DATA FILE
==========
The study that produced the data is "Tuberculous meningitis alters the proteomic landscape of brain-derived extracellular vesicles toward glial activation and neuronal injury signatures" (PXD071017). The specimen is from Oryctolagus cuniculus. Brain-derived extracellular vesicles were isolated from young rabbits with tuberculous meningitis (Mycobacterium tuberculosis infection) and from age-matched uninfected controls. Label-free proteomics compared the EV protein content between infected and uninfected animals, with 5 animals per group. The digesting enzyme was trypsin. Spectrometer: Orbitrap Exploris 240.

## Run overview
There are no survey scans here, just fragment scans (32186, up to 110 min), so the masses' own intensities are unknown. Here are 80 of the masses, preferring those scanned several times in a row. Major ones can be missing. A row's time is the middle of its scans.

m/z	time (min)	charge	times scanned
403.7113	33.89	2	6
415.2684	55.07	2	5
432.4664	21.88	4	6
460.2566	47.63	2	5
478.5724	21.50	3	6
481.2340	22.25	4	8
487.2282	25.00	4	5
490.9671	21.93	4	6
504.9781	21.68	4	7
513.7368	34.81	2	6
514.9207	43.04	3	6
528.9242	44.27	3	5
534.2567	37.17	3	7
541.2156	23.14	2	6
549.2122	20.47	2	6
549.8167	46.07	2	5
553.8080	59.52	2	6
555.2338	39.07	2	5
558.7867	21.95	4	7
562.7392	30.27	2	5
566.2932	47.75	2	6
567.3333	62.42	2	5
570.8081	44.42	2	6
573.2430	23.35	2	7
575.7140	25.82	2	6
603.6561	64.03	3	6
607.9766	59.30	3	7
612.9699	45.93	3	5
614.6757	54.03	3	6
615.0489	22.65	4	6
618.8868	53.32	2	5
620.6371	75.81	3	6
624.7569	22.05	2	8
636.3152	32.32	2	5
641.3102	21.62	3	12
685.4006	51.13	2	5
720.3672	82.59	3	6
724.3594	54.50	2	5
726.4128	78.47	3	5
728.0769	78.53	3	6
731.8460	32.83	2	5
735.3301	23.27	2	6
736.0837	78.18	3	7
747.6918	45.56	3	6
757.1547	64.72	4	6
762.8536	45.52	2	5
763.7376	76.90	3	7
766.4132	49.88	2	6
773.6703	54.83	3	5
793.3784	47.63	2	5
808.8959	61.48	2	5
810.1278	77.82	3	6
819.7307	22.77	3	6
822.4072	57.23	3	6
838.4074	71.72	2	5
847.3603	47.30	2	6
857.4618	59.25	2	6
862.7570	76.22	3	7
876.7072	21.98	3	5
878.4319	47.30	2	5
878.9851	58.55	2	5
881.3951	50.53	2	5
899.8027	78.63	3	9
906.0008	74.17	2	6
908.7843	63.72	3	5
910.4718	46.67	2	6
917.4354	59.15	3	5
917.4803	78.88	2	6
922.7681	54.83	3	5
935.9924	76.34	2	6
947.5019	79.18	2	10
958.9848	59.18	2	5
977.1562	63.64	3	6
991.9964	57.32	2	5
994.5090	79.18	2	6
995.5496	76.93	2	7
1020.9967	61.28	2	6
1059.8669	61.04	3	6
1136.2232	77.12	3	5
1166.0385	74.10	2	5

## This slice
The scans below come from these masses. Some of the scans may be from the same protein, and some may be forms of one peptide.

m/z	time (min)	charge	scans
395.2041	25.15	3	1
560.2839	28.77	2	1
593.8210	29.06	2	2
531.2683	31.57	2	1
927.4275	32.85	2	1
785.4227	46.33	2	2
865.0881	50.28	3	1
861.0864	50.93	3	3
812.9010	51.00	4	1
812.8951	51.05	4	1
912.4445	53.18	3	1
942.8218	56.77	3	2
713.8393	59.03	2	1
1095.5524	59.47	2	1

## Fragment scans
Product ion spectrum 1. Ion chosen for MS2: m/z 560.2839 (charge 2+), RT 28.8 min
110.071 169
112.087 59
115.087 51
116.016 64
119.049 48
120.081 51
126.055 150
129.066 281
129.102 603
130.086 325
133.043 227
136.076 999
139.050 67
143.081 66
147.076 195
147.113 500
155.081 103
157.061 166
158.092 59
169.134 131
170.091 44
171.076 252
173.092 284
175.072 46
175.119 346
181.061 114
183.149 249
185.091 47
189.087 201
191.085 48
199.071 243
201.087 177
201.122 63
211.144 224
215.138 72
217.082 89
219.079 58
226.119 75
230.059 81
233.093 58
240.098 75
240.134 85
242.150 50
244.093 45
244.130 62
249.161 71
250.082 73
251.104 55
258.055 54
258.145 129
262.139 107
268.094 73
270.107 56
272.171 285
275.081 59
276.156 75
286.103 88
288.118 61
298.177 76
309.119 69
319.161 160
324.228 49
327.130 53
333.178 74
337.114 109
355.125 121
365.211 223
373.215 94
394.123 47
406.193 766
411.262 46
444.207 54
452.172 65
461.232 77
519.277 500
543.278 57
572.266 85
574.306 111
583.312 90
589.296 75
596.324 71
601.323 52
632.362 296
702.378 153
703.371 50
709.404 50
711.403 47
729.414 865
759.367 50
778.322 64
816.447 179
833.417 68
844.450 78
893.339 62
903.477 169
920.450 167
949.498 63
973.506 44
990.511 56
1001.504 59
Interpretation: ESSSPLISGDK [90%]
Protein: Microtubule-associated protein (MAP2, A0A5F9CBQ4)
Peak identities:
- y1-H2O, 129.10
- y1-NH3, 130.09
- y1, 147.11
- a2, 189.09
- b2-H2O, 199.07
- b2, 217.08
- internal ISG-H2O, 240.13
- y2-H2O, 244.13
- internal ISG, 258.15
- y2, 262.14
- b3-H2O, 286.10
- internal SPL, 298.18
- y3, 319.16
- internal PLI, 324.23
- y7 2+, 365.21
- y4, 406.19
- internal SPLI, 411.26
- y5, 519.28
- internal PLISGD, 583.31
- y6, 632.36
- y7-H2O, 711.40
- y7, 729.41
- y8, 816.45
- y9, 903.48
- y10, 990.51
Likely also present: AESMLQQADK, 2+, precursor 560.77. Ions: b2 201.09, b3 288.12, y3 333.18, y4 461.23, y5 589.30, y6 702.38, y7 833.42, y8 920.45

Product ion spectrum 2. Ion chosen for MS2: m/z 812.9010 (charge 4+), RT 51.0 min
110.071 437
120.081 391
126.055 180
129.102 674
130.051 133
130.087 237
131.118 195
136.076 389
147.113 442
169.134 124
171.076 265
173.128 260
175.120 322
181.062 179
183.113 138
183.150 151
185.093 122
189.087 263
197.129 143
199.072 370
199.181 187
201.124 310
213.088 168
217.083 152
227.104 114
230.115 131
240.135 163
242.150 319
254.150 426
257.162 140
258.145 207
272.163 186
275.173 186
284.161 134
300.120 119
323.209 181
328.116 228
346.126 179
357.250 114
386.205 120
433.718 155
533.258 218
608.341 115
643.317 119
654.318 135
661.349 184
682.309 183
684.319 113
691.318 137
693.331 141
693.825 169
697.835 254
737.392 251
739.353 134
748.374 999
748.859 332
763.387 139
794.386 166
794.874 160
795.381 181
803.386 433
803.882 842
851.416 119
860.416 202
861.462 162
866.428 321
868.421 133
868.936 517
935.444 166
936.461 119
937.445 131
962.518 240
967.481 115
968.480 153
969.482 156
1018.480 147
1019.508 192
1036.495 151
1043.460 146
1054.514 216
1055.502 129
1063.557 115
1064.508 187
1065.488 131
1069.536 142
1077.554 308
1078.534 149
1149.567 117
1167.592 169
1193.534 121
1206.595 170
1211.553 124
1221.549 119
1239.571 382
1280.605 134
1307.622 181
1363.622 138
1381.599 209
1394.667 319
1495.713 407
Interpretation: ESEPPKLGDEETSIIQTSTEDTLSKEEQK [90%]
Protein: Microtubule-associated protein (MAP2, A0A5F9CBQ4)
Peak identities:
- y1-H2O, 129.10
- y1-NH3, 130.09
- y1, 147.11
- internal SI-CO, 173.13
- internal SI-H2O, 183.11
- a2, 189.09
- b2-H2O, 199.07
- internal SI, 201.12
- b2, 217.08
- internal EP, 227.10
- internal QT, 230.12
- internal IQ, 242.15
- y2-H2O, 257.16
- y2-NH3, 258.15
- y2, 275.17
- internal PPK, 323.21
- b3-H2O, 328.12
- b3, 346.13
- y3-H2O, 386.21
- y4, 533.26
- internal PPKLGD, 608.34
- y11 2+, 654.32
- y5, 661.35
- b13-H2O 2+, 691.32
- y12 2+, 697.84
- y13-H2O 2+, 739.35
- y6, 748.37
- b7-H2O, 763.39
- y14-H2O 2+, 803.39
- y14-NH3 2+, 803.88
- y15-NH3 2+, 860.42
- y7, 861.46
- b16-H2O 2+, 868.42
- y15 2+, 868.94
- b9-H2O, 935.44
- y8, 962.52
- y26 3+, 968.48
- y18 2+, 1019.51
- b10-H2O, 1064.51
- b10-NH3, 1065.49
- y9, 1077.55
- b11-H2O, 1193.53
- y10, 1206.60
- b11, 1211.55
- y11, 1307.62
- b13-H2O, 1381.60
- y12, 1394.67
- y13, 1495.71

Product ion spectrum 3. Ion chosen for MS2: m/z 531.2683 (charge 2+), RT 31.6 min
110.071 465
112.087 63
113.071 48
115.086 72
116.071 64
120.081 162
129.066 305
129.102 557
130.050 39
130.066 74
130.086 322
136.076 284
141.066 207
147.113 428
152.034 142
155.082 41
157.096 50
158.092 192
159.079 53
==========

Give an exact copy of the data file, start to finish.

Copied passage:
The study that produced the data is "Tuberculous meningitis alters the proteomic landscape of brain-derived extracellular vesicles toward glial activation and neuronal injury signatures" (PXD071017). The specimen is from Oryctolagus cuniculus. Brain-derived extracellular vesicles were isolated from young rabbits with tuberculous meningitis (Mycobacterium tuberculosis infection) and from age-matched uninfected controls. Label-free proteomics compared the EV protein content between infected and uninfected animals, with 5 animals per group. The digesting enzyme was trypsin. Spectrometer: Orbitrap Exploris 240.

## Run overview
There are no survey scans here, just fragment scans (32186, up to 110 min), so the masses' own intensities are unknown. Here are 80 of the masses, preferring those scanned several times in a row. Major ones can be missing. A row's time is the middle of its scans.

m/z	time (min)	charge	times scanned
403.7113	33.89	2	6
415.2684	55.07	2	5
432.4664	21.88	4	6
460.2566	47.63	2	5
478.5724	21.50	3	6
481.2340	22.25	4	8
487.2282	25.00	4	5
490.9671	21.93	4	6
504.9781	21.68	4	7
513.7368	34.81	2	6
514.9207	43.04	3	6
528.9242	44.27	3	5
534.2567	37.17	3	7
541.2156	23.14	2	6
549.2122	20.47	2	6
549.8167	46.07	2	5
553.8080	59.52	2	6
555.2338	39.07	2	5
558.7867	21.95	4	7
562.7392	30.27	2	5
566.2932	47.75	2	6
567.3333	62.42	2	5
570.8081	44.42	2	6
573.2430	23.35	2	7
575.7140	25.82	2	6
603.6561	64.03	3	6
607.9766	59.30	3	7
612.9699	45.93	3	5
614.6757	54.03	3	6
615.0489	22.65	4	6
618.8868	53.32	2	5
620.6371	75.81	3	6
624.7569	22.05	2	8
636.3152	32.32	2	5
641.3102	21.62	3	12
685.4006	51.13	2	5
720.3672	82.59	3	6
724.3594	54.50	2	5
726.4128	78.47	3	5
728.0769	78.53	3	6
731.8460	32.83	2	5
735.3301	23.27	2	6
736.0837	78.18	3	7
747.6918	45.56	3	6
757.1547	64.72	4	6
762.8536	45.52	2	5
763.7376	76.90	3	7
766.4132	49.88	2	6
773.6703	54.83	3	5
793.3784	47.63	2	5
808.8959	61.48	2	5
810.1278	77.82	3	6
819.7307	22.77	3	6
822.4072	57.23	3	6
838.4074	71.72	2	5
847.3603	47.30	2	6
857.4618	59.25	2	6
862.7570	76.22	3	7
876.7072	21.98	3	5
878.4319	47.30	2	5
878.9851	58.55	2	5
881.3951	50.53	2	5
899.8027	78.63	3	9
906.0008	74.17	2	6
908.7843	63.72	3	5
910.4718	46.67	2	6
917.4354	59.15	3	5
917.4803	78.88	2	6
922.7681	54.83	3	5
935.9924	76.34	2	6
947.5019	79.18	2	10
958.9848	59.18	2	5
977.1562	63.64	3	6
991.9964	57.32	2	5
994.5090	79.18	2	6
995.5496	76.93	2	7
1020.9967	61.28	2	6
1059.8669	61.04	3	6
1136.2232	77.12	3	5
1166.0385	74.10	2	5

## This slice
The scans below come from these masses. Some of the scans may be from the same protein, and some may be forms of one peptide.

m/z	time (min)	charge	scans
395.2041	25.15	3	1
560.2839	28.77	2	1
593.8210	29.06	2	2
531.2683	31.57	2	1
927.4275	32.85	2	1
785.4227	46.33	2	2
865.0881	50.28	3	1
861.0864	50.93	3	3
812.9010	51.00	4	1
812.8951	51.05	4	1
912.4445	53.18	3	1
942.8218	56.77	3	2
713.8393	59.03	2	1
1095.5524	59.47	2	1

## Fragment scans
Product ion spectrum 1. Ion chosen for MS2: m/z 560.2839 (charge 2+), RT 28.8 min
110.071 169
112.087 59
115.087 51
116.016 64
119.049 48
120.081 51
126.055 150
129.066 281
129.102 603
130.086 325
133.043 227
136.076 999
139.050 67
143.081 66
147.076 195
147.113 500
155.081 103
157.061 166
158.092 59
169.134 131
170.091 44
171.076 252
173.092 284
175.072 46
175.119 346
181.061 114
183.149 249
185.091 47
189.087 201
191.085 48
199.071 243
201.087 177
201.122 63
211.144 224
215.138 72
217.082 89
219.079 58
226.119 75
230.059 81
233.093 58
240.098 75
240.134 85
242.150 50
244.093 45
244.130 62
249.161 71
250.082 73
251.104 55
258.055 54
258.145 129
262.139 107
268.094 73
270.107 56
272.171 285
275.081 59
276.156 75
286.103 88
288.118 61
298.177 76
309.119 69
319.161 160
324.228 49
327.130 53
333.178 74
337.114 109
355.125 121
365.211 223
373.215 94
394.123 47
406.193 766
411.262 46
444.207 54
452.172 65
461.232 77
519.277 500
543.278 57
572.266 85
574.306 111
583.312 90
589.296 75
596.324 71
601.323 52
632.362 296
702.378 153
703.371 50
709.404 50
711.403 47
729.414 865
759.367 50
778.322 64
816.447 179
833.417 68
844.450 78
893.339 62
903.477 169
920.450 167
949.498 63
973.506 44
990.511 56
1001.504 59
Interpretation: ESSSPLISGDK [90%]
Protein: Microtubule-associated protein (MAP2, A0A5F9CBQ4)
Peak identities:
- y1-H2O, 129.10
- y1-NH3, 130.09
- y1, 147.11
- a2, 189.09
- b2-H2O, 199.07
- b2, 217.08
- internal ISG-H2O, 240.13
- y2-H2O, 244.13
- internal ISG, 258.15
- y2, 262.14
- b3-H2O, 286.10
- internal SPL, 298.18
- y3, 319.16
- internal PLI, 324.23
- y7 2+, 365.21
- y4, 406.19
- internal SPLI, 411.26
- y5, 519.28
- internal PLISGD, 583.31
- y6, 632.36
- y7-H2O, 711.40
- y7, 729.41
- y8, 816.45
- y9, 903.48
- y10, 990.51
Likely also present: AESMLQQADK, 2+, precursor 560.77. Ions: b2 201.09, b3 288.12, y3 333.18, y4 461.23, y5 589.30, y6 702.38, y7 833.42, y8 920.45

Product ion spectrum 2. Ion chosen for MS2: m/z 812.9010 (charge 4+), RT 51.0 min
110.071 437
120.081 391
126.055 180
129.102 674
130.051 133
130.087 237
131.118 195
136.076 389
147.113 442
169.134 124
171.076 265
173.128 260
175.120 322
181.062 179
183.113 138
183.150 151
185.093 122
189.087 263
197.129 143
199.072 370
199.181 187
201.124 310
213.088 168
217.083 152
227.104 114
230.115 131
240.135 163
242.150 319
254.150 426
257.162 140
258.145 207
272.163 186
275.173 186
284.161 134
300.120 119
323.209 181
328.116 228
346.126 179
357.250 114
386.205 120
433.718 155
533.258 218
608.341 115
643.317 119
654.318 135
661.349 184
682.309 183
684.319 113
691.318 137
693.331 141
693.825 169
697.835 254
737.392 251
739.353 134
748.374 999
748.859 332
763.387 139
794.386 166
794.874 160
795.381 181
803.386 433
803.882 842
851.416 119
860.416 202
861.462 162
866.428 321
868.421 133
868.936 517
935.444 166
936.461 119
937.445 131
962.518 240
967.481 115
968.480 153
969.482 156
1018.480 147
1019.508 192
1036.495 151
1043.460 146
1054.514 216
1055.502 129
1063.557 115
1064.508 187
1065.488 131
1069.536 142
1077.554 308
1078.534 149
1149.567 117
1167.592 169
1193.534 121
1206.595 170
1211.553 124
1221.549 119
1239.571 382
1280.605 134
1307.622 181
1363.622 138
1381.599 209
1394.667 319
1495.713 407
Interpretation: ESEPPKLGDEETSIIQTSTEDTLSKEEQK [90%]
Protein: Microtubule-associated protein (MAP2, A0A5F9CBQ4)
Peak identities:
- y1-H2O, 129.10
- y1-NH3, 130.09
- y1, 147.11
- internal SI-CO, 173.13
- internal SI-H2O, 183.11
- a2, 189.09
- b2-H2O, 199.07
- internal SI, 201.12
- b2, 217.08
- internal EP, 227.10
- internal QT, 230.12
- internal IQ, 242.15
- y2-H2O, 257.16
- y2-NH3, 258.15
- y2, 275.17
- internal PPK, 323.21
- b3-H2O, 328.12
- b3, 346.13
- y3-H2O, 386.21
- y4, 533.26
- internal PPKLGD, 608.34
- y11 2+, 654.32
- y5, 661.35
- b13-H2O 2+, 691.32
- y12 2+, 697.84
- y13-H2O 2+, 739.35
- y6, 748.37
- b7-H2O, 763.39
- y14-H2O 2+, 803.39
- y14-NH3 2+, 803.88
- y15-NH3 2+, 860.42
- y7, 861.46
- b16-H2O 2+, 868.42
- y15 2+, 868.94
- b9-H2O, 935.44
- y8, 962.52
- y26 3+, 968.48
- y18 2+, 1019.51
- b10-H2O, 1064.51
- b10-NH3, 1065.49
- y9, 1077.55
- b11-H2O, 1193.53
- y10, 1206.60
- b11, 1211.55
- y11, 1307.62
- b13-H2O, 1381.60
- y12, 1394.67
- y13, 1495.71

Product ion spectrum 3. Ion chosen for MS2: m/z 531.2683 (charge 2+), RT 31.6 min
110.071 465
112.087 63
113.071 48
115.086 72
116.071 64
120.081 162
129.066 305
129.102 557
130.050 39
130.066 74
130.086 322
136.076 284
141.066 207
147.113 428
152.034 142
155.082 41
157.096 50
158.092 192
159.079 53